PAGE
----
(And yes, obviously I have considered stealing it, but I think I may have botched the possibility by conspiring aloud with the puppy.)
Have seen Soul Music, which for the unaware is a Discworld cartoon miniseries. It is very funny, though lacks something with no narration. Although Christopher Lee is a fantastic Death. I think Pratchett's Death is my favourite fictional Death, really. Will probably have Dad burn me a copy of his burned copy, which he probably will not give me until I have lent him my Firefly, sigh.
(I want this laptop, damnit. Or *a* laptop. I'm really not that picky. Just... functional, and biggish, space-wise, and non-blurry. Um... and free, would be nice. I'm not holding my breath.)
Um... I wrote Subreality! No, really! A couple of scenes. Or a bit of a scene and a bit of the next, neither complete. I was surprised I could still write Bouncer. It's very classic. I'm sticking it here because I wrote it on the laptop and it hasn't got a floppy drive and I haven't got a CD onto which I can burn and anyway it would be silly to use a whole disc for only one file.
Some things end.
It is not that, as common wisdom has it, *all* things end. Some things don't. Some things, plenty of things, have so little concern for the laws of time, space, reality, and other such small considerations that affect only the mortal and the finite.
One of these things is Subreality.
It has been said that Subreality posesses a sort of self-awareness: that the place itself is alive, that like any massive living thing it posesses a system of balances, the ability to protect and align itself with its surrounding universe.
As such, like any world, Subreality dislikes imbalance. But unlike a normal world or planet, Subreality does not respond with earthquakes or floods or climate change.
It was nearly midnight when a pair of teenage girls, one blonde and curly-haired and one fair and freckled, with a mane of dark red waves, marched up to the door of the Subreality Cafe, Classic Version, one with somewhat more determination than the other. The slightly shorter girl, the redhead, made as if to walk straight through the front door but was stopped at the last moment by the obstacle of a large arm blocking her path. Stopping short, she looked up.
The Bouncer looked down at her with a raised eyebrow. "Yes?" he inquired, as if he hadn't just stopped her from entering and were greeting her cordially on an entirely unrelated matter.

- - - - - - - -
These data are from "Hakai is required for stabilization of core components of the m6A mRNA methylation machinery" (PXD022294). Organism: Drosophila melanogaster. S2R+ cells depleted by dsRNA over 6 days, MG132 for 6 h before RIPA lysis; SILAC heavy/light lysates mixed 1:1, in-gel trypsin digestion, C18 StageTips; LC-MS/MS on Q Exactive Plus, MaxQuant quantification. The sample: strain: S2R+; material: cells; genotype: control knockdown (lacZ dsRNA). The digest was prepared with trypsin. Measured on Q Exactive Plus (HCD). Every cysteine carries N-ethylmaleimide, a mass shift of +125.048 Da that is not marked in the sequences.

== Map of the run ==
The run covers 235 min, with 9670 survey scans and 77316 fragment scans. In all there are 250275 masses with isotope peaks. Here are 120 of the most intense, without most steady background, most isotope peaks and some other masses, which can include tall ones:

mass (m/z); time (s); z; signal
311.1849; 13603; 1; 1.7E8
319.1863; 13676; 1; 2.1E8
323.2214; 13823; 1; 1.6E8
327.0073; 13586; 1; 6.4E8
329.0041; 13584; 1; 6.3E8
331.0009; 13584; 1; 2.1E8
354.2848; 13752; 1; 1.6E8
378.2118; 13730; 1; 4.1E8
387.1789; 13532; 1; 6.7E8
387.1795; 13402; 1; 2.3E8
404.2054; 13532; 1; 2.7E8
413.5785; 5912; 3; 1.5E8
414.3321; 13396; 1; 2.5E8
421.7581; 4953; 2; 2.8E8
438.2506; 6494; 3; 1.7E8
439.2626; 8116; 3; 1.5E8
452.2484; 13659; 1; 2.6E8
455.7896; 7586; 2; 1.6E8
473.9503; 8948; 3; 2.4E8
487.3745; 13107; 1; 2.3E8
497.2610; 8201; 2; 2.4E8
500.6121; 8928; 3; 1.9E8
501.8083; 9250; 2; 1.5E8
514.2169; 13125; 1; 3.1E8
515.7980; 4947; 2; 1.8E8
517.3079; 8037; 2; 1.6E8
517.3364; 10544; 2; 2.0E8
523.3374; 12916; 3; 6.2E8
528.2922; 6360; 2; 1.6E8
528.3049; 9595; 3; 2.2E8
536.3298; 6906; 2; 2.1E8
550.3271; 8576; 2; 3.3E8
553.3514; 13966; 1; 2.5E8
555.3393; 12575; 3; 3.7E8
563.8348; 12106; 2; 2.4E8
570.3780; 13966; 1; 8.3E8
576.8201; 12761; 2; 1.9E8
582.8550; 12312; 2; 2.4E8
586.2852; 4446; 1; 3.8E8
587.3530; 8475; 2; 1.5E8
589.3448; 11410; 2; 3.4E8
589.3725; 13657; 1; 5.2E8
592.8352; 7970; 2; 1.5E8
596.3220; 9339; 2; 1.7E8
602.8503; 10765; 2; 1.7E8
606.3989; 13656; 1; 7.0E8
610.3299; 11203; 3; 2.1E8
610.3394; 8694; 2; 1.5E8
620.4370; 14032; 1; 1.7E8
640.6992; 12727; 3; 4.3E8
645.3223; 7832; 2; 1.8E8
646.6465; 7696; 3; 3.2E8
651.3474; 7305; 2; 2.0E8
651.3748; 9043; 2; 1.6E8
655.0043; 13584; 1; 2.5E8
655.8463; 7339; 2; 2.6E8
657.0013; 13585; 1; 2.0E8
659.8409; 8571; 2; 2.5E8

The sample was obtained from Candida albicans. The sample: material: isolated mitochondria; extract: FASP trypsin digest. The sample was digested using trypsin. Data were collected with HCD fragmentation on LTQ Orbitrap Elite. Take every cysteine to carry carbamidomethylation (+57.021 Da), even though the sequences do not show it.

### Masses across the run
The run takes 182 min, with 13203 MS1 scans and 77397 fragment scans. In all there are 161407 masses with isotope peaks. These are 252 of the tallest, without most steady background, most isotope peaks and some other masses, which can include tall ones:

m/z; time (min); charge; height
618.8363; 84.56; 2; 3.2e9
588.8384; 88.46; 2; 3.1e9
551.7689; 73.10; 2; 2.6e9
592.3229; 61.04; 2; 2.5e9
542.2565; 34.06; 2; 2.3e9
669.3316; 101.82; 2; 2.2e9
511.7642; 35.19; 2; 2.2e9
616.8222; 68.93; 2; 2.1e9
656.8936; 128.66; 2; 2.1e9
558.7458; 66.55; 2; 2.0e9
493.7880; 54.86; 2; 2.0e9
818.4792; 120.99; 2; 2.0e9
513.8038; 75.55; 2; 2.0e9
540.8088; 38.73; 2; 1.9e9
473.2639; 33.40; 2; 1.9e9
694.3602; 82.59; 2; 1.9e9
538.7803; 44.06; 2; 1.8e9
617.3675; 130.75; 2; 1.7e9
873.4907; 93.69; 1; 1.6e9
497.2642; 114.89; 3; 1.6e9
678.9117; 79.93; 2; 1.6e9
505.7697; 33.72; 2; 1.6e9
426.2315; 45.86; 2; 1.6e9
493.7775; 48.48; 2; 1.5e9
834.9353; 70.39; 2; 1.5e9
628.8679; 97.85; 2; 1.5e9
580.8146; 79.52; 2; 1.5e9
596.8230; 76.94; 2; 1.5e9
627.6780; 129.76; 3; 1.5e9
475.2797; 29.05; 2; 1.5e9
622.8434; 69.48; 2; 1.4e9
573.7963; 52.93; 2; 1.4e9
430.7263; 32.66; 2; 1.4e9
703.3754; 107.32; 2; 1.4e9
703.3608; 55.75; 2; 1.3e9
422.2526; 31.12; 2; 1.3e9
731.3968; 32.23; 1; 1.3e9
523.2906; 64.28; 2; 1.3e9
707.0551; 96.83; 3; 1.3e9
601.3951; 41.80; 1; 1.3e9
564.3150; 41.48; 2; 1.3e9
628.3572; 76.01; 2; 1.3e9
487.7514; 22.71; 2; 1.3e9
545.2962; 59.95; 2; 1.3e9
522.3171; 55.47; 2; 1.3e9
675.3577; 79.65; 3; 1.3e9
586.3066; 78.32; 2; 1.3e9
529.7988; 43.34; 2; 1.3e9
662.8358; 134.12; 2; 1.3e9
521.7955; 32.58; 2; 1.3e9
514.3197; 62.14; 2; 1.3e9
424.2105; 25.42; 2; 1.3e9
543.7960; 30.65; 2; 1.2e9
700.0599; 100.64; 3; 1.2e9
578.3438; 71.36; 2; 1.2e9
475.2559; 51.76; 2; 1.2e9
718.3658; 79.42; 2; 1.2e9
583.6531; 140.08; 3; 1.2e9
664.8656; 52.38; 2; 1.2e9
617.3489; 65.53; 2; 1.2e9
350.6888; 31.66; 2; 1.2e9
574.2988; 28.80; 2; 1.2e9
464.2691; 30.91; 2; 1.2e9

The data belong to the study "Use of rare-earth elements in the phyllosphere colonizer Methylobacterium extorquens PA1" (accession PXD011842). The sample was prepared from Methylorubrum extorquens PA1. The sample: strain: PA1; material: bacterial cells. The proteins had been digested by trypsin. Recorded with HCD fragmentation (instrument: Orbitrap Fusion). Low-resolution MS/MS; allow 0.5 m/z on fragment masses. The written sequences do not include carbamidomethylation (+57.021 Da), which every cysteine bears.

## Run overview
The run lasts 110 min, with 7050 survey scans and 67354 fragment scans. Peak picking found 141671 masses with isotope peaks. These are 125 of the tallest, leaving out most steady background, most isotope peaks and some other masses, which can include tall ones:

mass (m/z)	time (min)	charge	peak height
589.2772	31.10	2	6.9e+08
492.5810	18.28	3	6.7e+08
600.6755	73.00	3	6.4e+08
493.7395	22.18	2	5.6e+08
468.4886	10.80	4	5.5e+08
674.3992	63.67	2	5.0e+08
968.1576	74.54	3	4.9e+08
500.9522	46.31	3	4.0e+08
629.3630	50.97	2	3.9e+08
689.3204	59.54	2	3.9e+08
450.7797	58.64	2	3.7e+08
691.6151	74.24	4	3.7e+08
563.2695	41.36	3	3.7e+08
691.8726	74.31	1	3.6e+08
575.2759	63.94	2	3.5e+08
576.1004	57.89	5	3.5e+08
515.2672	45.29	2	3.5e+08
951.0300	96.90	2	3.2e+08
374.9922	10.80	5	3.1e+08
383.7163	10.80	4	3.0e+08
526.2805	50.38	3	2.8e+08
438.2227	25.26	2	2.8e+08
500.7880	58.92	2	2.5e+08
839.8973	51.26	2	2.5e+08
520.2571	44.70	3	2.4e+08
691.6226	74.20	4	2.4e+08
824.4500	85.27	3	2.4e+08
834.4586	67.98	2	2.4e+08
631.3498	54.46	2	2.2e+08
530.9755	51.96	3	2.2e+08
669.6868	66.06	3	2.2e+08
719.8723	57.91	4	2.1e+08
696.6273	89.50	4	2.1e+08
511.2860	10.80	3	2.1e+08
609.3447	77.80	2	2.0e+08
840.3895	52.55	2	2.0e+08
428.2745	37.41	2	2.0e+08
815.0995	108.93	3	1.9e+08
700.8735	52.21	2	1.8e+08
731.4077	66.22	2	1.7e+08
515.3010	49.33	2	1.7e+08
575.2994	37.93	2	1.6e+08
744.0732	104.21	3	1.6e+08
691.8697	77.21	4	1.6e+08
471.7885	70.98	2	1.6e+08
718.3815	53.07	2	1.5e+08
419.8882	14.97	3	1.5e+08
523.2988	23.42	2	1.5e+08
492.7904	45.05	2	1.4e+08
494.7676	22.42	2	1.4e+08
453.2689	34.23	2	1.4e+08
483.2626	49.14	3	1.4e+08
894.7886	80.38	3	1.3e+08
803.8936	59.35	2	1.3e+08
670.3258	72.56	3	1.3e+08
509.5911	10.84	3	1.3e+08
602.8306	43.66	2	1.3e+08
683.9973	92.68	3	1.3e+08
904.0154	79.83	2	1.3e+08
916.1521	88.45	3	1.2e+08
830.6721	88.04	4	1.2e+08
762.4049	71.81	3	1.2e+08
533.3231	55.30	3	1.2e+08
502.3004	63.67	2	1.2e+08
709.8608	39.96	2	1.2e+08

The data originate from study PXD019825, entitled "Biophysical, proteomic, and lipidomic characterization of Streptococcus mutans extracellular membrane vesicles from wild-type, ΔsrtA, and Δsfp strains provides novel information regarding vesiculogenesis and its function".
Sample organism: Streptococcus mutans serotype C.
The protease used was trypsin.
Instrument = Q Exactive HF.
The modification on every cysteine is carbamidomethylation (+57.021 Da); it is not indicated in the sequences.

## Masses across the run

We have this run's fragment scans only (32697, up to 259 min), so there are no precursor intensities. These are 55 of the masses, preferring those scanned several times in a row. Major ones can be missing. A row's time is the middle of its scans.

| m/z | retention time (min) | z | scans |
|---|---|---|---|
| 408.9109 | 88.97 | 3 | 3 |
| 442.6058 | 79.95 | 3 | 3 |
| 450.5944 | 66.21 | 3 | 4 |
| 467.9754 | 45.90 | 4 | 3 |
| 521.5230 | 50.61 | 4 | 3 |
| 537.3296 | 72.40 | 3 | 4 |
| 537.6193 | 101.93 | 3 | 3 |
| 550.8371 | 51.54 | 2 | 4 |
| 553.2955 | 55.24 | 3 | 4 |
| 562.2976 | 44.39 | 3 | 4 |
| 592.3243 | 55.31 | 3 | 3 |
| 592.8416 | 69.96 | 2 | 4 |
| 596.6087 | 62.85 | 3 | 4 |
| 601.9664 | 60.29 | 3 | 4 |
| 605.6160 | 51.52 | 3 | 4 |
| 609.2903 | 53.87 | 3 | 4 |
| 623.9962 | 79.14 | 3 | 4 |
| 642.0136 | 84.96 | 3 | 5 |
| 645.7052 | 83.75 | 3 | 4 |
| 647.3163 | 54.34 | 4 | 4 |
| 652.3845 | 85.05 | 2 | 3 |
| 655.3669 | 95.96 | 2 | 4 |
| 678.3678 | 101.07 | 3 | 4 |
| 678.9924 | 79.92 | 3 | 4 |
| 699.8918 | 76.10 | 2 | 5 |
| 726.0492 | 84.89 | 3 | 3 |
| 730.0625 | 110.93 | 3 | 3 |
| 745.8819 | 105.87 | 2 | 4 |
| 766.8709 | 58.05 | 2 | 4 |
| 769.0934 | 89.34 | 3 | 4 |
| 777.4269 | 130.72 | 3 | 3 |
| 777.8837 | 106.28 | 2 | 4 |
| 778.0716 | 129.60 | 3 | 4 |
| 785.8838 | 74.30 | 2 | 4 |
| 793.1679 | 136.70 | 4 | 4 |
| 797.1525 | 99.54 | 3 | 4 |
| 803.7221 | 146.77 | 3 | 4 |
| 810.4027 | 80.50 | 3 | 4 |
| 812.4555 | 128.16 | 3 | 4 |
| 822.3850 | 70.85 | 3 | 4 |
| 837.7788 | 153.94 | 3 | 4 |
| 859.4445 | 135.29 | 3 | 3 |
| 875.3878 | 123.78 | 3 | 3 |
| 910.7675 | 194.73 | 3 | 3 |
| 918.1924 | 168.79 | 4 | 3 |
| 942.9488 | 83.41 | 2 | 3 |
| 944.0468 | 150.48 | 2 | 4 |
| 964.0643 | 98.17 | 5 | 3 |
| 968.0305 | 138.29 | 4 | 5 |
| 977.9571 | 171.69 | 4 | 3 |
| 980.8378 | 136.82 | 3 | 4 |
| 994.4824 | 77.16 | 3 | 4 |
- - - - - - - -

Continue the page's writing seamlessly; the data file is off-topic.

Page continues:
The girl placed her hands on her hips. "can you please move?"
Straightening, the Bouncer shook his head. "Comic fictives only," he intoned, then tilted his head to one side. "And you look about twelve."
She drew herself up to her full - not considerable - height, and said, with some indignance: "I'm twenty-six."
The Bouncer regarded her with skepticism. She wilted a little, then scowled. "Okay, so I'm fourteen. But I'm twenty-six, too. It's complicated. Hence our need to go in there."
"Our Writer's in there!" provided the blonde girl, pushing oval-shaped glasses up her nose. "We need to have a word." Her tone turned ominous, and she peered under the Bouncer's arm.
The Bouncer sighed. "I told you--"
"--comic fictives only. But, look. We started *out* as superheroes. Intended to be, anyway. As bad Marvel fic that only ended *up* as speculative sci-fi/fantasy. Masks, capes, and all. Does that count?"
The Bouncer frowned. "You don't *look* like Mary Sues."
The red-haired girl looked down at herself. Admittedly, she looked rather unspectacular, in worn jeans and a long-sleeved t-shirt, hair pulled back into a messy braid. Glancing over at her friend, she sighed. Their clothes were a touch more futuristic than most in current Reality, but overall they just looked like a pair of teenagers.
The Bouncer was still looking at them curiously. "Though you do look familiar." This seemed to puzzle him. "What's your name?"
The teenagers looked at each other. The redhead spoke up first. "I'm Areahannah MacPine, she's Katia."
The Bouncer stared. "Oh," he said. "That explains it."
The girl brightened. "You've heard of me?"
The Bouncer seemed less impressed than he might. "Your Writer is Chandri MacLeod, isn't she?"
"Uh... yes?" Areahannah said, looking at her friend, who nodded. "Actually, *I've* never met her."
"One of the reasons we need to see her rather desperately," the blonde girl interrupted. "We haven't *seen* her, or for that matter, seen any sign of her continuing existence, in about two months. We'd like to know why the hell *not*."
The Bouncer cocked his head at her. "Aren't you awfully mouthy and articulate for a fourteen-year-old?"
"Oh. Our Earth has a public school system that actually works," said Areahannah, waving one hand dismissively.
"Really? Never mind," said the Bouncer, straightening. "You still can't come in."
Am rather inordinately amused by the notion of Arrah being an infamous Mary Sue. *snicker*
(Dad just walked by suggesting I hook in a second monitor and widen the desktop. That would be silly, I think. I keep reaching for the End and Home keys and they're in altogether the wron places.)
Okay. Um... lilymc is demanding I take her to get her desk. And then I suppose I'll be expected to help put it together. She does enjoy assembling furniture. Strange child.